Many paths lead to dream jobs

Nataly Kogan started out working for a top-tier consulting firm, then got a job at a venture firm. Today, at age 31, she has founded her own company - Work It, Mom - a community for women to figure out how to find their own dream jobs after they've had kids.
Nataly Kogan started out working for a top-tier consulting firm, then got a job at a venture firm. Today, at age 31, she has founded her own company - Work It, Mom - a community for women to figure out how to find their own dream jobs after they've had kids. (Wiqan Ang for the Boston Globe)

Today's workers have three, clear priorities: Flexible hours, work that leads to personal growth, and the ability to spend a lot of time fostering personal relationships.

These are not the characteristics of jobs that typically attracted the best candidates. Most lawyers have terrible hours, most doctors have little flexibility, and most consultants sacrifice personal time for time on the road.

So, what's left? What are the dream jobs today? What are the career paths that challenge assumptions of conventional success but achieve the top priorities of today's workers: Flexibility, personal growth, and fun co-workers.

A big piece of the dream career path is to get out of doing entry-level jobs by taking a career path that allows you to jump. Some people start companies in their dorm rooms so they have good experience on their resume by the time they graduate. Some people freelance after graduation so they can find good work for themselves, prove themselves, and then get a mid-level job when they look for an employer.

Some entry-level jobs are still good, though, because the company offers so much in exchange. These jobs are inflexible and demanding, but they provide a couple of years of high-level, intensive training. Examples include being an analyst for an investment banking firm, going into a structured training program at a company such as Proctor & Gamble or General Electric, or going to a top-tier consulting firm that makes mentoring and training high priorities.

Doing these jobs is almost like going to business school but, instead of paying for it, you get paid. And then you leave.

Today's dream jobs are different than those of the past, but just as competitive -- tough to position yourself for and tough to keep. Take the example of bloggers. Some, like Heather B. Armstrong at, or Darren Rowse at, do a great job of supporting themselves and their families with their blogs. They have flexible, interesting work, they learn a lot, and work in a community they really connect with. But the percentage of bloggers who can do this is very small.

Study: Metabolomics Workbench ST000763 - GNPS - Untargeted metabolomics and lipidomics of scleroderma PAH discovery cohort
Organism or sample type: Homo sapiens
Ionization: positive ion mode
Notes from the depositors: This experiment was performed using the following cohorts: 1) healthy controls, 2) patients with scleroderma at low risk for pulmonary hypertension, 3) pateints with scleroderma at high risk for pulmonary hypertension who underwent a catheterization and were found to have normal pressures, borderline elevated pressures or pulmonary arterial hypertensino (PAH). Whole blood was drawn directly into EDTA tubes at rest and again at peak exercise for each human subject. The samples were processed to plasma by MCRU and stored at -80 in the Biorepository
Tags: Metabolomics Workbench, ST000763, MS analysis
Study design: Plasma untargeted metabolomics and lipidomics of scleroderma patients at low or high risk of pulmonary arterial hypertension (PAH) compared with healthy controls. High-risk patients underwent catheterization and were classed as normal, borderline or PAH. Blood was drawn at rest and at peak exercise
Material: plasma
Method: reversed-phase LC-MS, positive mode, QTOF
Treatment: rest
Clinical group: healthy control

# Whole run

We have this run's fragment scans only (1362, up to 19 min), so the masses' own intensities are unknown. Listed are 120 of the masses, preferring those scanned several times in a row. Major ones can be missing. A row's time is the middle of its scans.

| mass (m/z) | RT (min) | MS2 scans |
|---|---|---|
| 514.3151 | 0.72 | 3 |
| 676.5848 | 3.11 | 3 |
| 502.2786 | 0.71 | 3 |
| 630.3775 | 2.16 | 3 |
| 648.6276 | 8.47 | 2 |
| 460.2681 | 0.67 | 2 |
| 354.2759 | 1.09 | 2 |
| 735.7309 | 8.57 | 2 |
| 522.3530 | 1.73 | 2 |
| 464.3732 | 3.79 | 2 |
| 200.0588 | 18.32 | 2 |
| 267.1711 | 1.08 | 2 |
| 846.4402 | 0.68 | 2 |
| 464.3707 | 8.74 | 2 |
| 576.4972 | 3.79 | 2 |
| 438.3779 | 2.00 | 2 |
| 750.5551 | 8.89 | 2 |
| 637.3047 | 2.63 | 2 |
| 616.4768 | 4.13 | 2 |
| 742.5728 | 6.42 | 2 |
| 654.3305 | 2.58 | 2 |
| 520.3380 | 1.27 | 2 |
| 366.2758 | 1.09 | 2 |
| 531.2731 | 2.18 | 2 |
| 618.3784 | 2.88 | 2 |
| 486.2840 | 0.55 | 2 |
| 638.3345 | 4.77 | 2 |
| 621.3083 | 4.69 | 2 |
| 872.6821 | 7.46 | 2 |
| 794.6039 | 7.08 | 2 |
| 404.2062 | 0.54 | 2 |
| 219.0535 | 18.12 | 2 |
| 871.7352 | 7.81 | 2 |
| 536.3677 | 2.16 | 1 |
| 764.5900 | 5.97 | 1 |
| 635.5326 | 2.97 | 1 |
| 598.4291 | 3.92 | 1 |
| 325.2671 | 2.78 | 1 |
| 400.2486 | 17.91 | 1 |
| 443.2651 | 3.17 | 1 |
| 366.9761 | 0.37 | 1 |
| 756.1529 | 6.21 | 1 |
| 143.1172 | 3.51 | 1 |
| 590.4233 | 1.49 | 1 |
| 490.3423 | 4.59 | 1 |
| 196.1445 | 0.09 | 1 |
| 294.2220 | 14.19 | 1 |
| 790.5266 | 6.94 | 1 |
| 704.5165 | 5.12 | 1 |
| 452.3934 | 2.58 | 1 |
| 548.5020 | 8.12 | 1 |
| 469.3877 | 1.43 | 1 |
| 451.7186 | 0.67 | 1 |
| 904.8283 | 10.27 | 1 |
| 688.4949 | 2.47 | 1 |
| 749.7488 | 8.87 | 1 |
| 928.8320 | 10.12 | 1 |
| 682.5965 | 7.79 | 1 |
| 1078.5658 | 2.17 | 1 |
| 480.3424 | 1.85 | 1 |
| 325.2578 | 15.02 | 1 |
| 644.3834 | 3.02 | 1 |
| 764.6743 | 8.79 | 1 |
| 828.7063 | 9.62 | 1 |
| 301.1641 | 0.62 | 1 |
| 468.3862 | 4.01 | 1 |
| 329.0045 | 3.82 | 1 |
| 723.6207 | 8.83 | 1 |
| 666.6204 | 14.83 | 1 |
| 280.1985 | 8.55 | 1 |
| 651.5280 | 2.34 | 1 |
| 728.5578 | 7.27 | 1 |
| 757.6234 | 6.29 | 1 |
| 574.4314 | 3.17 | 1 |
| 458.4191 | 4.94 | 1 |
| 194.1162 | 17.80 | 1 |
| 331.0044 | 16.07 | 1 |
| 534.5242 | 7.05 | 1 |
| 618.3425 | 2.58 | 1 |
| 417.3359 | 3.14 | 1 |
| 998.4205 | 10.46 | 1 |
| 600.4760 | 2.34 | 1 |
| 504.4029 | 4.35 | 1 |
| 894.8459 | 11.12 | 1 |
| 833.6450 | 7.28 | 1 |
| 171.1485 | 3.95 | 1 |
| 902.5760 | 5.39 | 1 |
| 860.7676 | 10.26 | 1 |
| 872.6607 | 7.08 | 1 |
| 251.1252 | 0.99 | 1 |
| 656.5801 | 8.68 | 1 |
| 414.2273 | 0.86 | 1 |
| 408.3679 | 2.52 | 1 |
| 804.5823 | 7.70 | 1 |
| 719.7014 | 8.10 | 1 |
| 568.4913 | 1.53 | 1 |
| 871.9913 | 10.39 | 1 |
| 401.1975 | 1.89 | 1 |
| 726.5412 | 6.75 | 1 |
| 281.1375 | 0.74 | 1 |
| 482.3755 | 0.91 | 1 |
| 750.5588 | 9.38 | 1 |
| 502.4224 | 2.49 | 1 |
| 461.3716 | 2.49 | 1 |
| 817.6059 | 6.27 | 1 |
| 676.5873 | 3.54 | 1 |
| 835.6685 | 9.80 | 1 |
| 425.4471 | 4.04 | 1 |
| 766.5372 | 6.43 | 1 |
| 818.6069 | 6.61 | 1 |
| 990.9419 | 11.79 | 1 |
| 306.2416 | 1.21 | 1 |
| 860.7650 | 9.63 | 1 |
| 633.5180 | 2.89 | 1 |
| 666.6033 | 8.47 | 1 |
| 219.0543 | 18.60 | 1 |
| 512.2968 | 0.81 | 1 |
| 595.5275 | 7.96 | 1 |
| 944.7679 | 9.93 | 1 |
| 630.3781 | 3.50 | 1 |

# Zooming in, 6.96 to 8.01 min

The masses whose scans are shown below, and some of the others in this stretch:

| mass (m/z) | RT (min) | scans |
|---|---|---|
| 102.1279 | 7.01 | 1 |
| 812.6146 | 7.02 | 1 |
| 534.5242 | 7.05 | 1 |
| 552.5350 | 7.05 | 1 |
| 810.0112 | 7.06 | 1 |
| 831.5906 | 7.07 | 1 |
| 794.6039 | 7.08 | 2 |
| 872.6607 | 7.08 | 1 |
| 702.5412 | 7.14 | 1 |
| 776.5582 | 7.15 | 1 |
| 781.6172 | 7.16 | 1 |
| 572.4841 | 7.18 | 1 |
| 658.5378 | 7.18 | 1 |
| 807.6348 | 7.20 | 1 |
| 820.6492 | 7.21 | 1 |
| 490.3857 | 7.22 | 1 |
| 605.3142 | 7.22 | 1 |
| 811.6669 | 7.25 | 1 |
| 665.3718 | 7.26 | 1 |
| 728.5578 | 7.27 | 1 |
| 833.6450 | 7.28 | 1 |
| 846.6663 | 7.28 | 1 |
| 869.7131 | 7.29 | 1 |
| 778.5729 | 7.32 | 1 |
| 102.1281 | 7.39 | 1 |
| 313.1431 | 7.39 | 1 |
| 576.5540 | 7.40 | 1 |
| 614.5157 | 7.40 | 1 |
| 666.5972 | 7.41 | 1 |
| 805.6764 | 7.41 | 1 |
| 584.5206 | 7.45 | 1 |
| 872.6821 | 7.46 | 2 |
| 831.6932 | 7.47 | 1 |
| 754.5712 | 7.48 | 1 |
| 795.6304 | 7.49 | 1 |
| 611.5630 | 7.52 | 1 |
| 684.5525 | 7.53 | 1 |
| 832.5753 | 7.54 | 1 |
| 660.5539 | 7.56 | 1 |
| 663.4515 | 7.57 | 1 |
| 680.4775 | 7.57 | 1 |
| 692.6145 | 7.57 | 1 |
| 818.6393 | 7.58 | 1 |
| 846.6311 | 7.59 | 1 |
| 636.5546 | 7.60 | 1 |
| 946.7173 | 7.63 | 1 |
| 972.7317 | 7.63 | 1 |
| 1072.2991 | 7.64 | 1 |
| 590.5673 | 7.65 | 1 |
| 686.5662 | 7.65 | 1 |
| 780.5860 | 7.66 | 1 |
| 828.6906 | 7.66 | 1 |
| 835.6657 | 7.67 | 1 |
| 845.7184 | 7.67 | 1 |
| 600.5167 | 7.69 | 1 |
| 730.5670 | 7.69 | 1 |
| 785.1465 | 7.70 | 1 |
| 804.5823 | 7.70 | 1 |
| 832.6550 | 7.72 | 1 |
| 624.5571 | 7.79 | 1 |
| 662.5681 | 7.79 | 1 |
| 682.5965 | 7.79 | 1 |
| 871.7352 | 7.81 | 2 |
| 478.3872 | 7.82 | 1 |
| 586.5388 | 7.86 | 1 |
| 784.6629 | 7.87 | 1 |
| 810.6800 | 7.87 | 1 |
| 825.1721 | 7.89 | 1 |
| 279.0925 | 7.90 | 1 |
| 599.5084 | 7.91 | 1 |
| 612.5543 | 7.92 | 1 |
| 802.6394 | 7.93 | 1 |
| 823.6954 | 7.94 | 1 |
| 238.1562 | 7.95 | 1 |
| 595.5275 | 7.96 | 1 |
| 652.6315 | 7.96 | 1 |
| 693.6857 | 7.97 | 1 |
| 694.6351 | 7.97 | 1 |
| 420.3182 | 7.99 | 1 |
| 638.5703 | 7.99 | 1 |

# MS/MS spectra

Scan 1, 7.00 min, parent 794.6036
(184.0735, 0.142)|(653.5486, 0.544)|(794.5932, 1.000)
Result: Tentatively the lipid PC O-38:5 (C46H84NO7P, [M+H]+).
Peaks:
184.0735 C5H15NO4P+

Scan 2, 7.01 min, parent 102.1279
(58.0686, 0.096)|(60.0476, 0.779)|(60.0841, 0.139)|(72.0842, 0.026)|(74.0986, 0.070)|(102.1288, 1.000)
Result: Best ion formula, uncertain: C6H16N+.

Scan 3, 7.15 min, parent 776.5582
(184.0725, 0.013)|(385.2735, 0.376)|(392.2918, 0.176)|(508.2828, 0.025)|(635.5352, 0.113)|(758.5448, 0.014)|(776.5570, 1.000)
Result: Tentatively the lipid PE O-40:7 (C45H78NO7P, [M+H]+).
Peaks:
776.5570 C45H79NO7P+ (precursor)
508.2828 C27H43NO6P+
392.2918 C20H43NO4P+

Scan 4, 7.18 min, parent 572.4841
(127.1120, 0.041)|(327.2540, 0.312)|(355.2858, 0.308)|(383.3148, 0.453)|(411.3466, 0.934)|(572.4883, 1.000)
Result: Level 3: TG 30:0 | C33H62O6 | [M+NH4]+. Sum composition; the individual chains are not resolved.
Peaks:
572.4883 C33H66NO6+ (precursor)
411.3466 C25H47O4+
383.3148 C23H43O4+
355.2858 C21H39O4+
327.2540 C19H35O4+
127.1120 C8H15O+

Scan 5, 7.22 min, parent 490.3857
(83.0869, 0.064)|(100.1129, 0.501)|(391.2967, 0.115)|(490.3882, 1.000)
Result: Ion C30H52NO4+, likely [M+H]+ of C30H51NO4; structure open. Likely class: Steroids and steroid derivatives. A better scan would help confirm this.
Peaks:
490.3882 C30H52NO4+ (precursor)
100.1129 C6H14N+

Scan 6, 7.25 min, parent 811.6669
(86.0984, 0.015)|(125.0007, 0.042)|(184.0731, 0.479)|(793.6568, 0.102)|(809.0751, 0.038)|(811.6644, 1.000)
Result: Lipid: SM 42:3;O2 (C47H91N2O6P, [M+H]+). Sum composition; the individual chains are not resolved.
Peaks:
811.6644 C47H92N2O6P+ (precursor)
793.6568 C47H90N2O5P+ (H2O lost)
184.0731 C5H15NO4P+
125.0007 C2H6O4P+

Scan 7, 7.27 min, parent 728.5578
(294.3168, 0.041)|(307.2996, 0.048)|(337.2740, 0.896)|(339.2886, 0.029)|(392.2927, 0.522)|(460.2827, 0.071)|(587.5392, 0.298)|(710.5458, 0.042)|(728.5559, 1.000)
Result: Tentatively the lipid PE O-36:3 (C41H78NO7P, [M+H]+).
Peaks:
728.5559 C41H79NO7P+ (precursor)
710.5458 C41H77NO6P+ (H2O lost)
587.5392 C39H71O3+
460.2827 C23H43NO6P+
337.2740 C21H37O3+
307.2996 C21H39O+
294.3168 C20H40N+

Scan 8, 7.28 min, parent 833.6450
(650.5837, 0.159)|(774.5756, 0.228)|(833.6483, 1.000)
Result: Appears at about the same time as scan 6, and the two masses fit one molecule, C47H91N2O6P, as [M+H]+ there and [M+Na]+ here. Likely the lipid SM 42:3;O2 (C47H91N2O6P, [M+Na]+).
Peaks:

Working at a venture-capital firm or a hedge fund is also a great way to go. Good hours, fun work, great money. But very few people will be good enough at what they do that these sorts of jobs will be open to them.

If you cannot figure out how to get to the top of a field, figure out how to keep your options open. The worst career track for today's worker is one in which you're stuck -- where career change would require you to start at the bottom again. Multidisciplinary, knowledge-management paths give you flexibility to move among disciplines and departments. Careers that are brain-intensive but not time-intensive allow you to work on developing your next thing while you're doing your current thing. These are dream jobs because they allow you to create work around the life you want to lead.

And, of course, don't forget entrepreneurship. The reason so many young people are starting companies is not because jobs are hard to find; it's because dream jobs are hard to find. But starting your own company allows you to work with your friends, pick your own hours, and learn on a very steep curve.

So, what does this look like in real life? Take a look at Nataly Kogan's career. She started out working for a top-tier consulting firm. Then she got a job at a venture capital firm. And today, at age 31, she has founded her own company, Work It, Mom -- fittingly, a community for women to figure out the answer to their own dream job after they've had kids.

Kogan is a great example of someone with a dream job because the job doesn't feel steady. She's at the beginning of a wild ride through entrepreneurship. There used to be a smugness to the partner at the big law firm or the brain surgeon with the de rigueur, stay-at-home wife. The people with dream jobs today don't know where they'll be 20 years from now -- or even next month.

Even those who may appear to already have their dream job may be scheming to move on to their next one -- at a start-up, for example. Google is a big matching service for smart people who have ideas and smart people who want to work on a new idea. A huge number of Google employees are waiting to go to a start-up founded by someone they know inside the company.

We do not have a finite set of respectable jobs anymore. We do not have a single path to the American dream anymore.

What we have is multiple paths that converge on flexible, rewarding work that accommodates a personal life. And we have paths that do not get you to that.

The dream job of the new millennium plays to your strengths. So find them. Because that dream job will not unfold in front of you like a 1950s-era corporate ladder.

You need to go after the dream job every day of your career if you want to get it.

Penelope Trunk is the author of "Brazen Careerist: The New Rules for Success." Read her blog at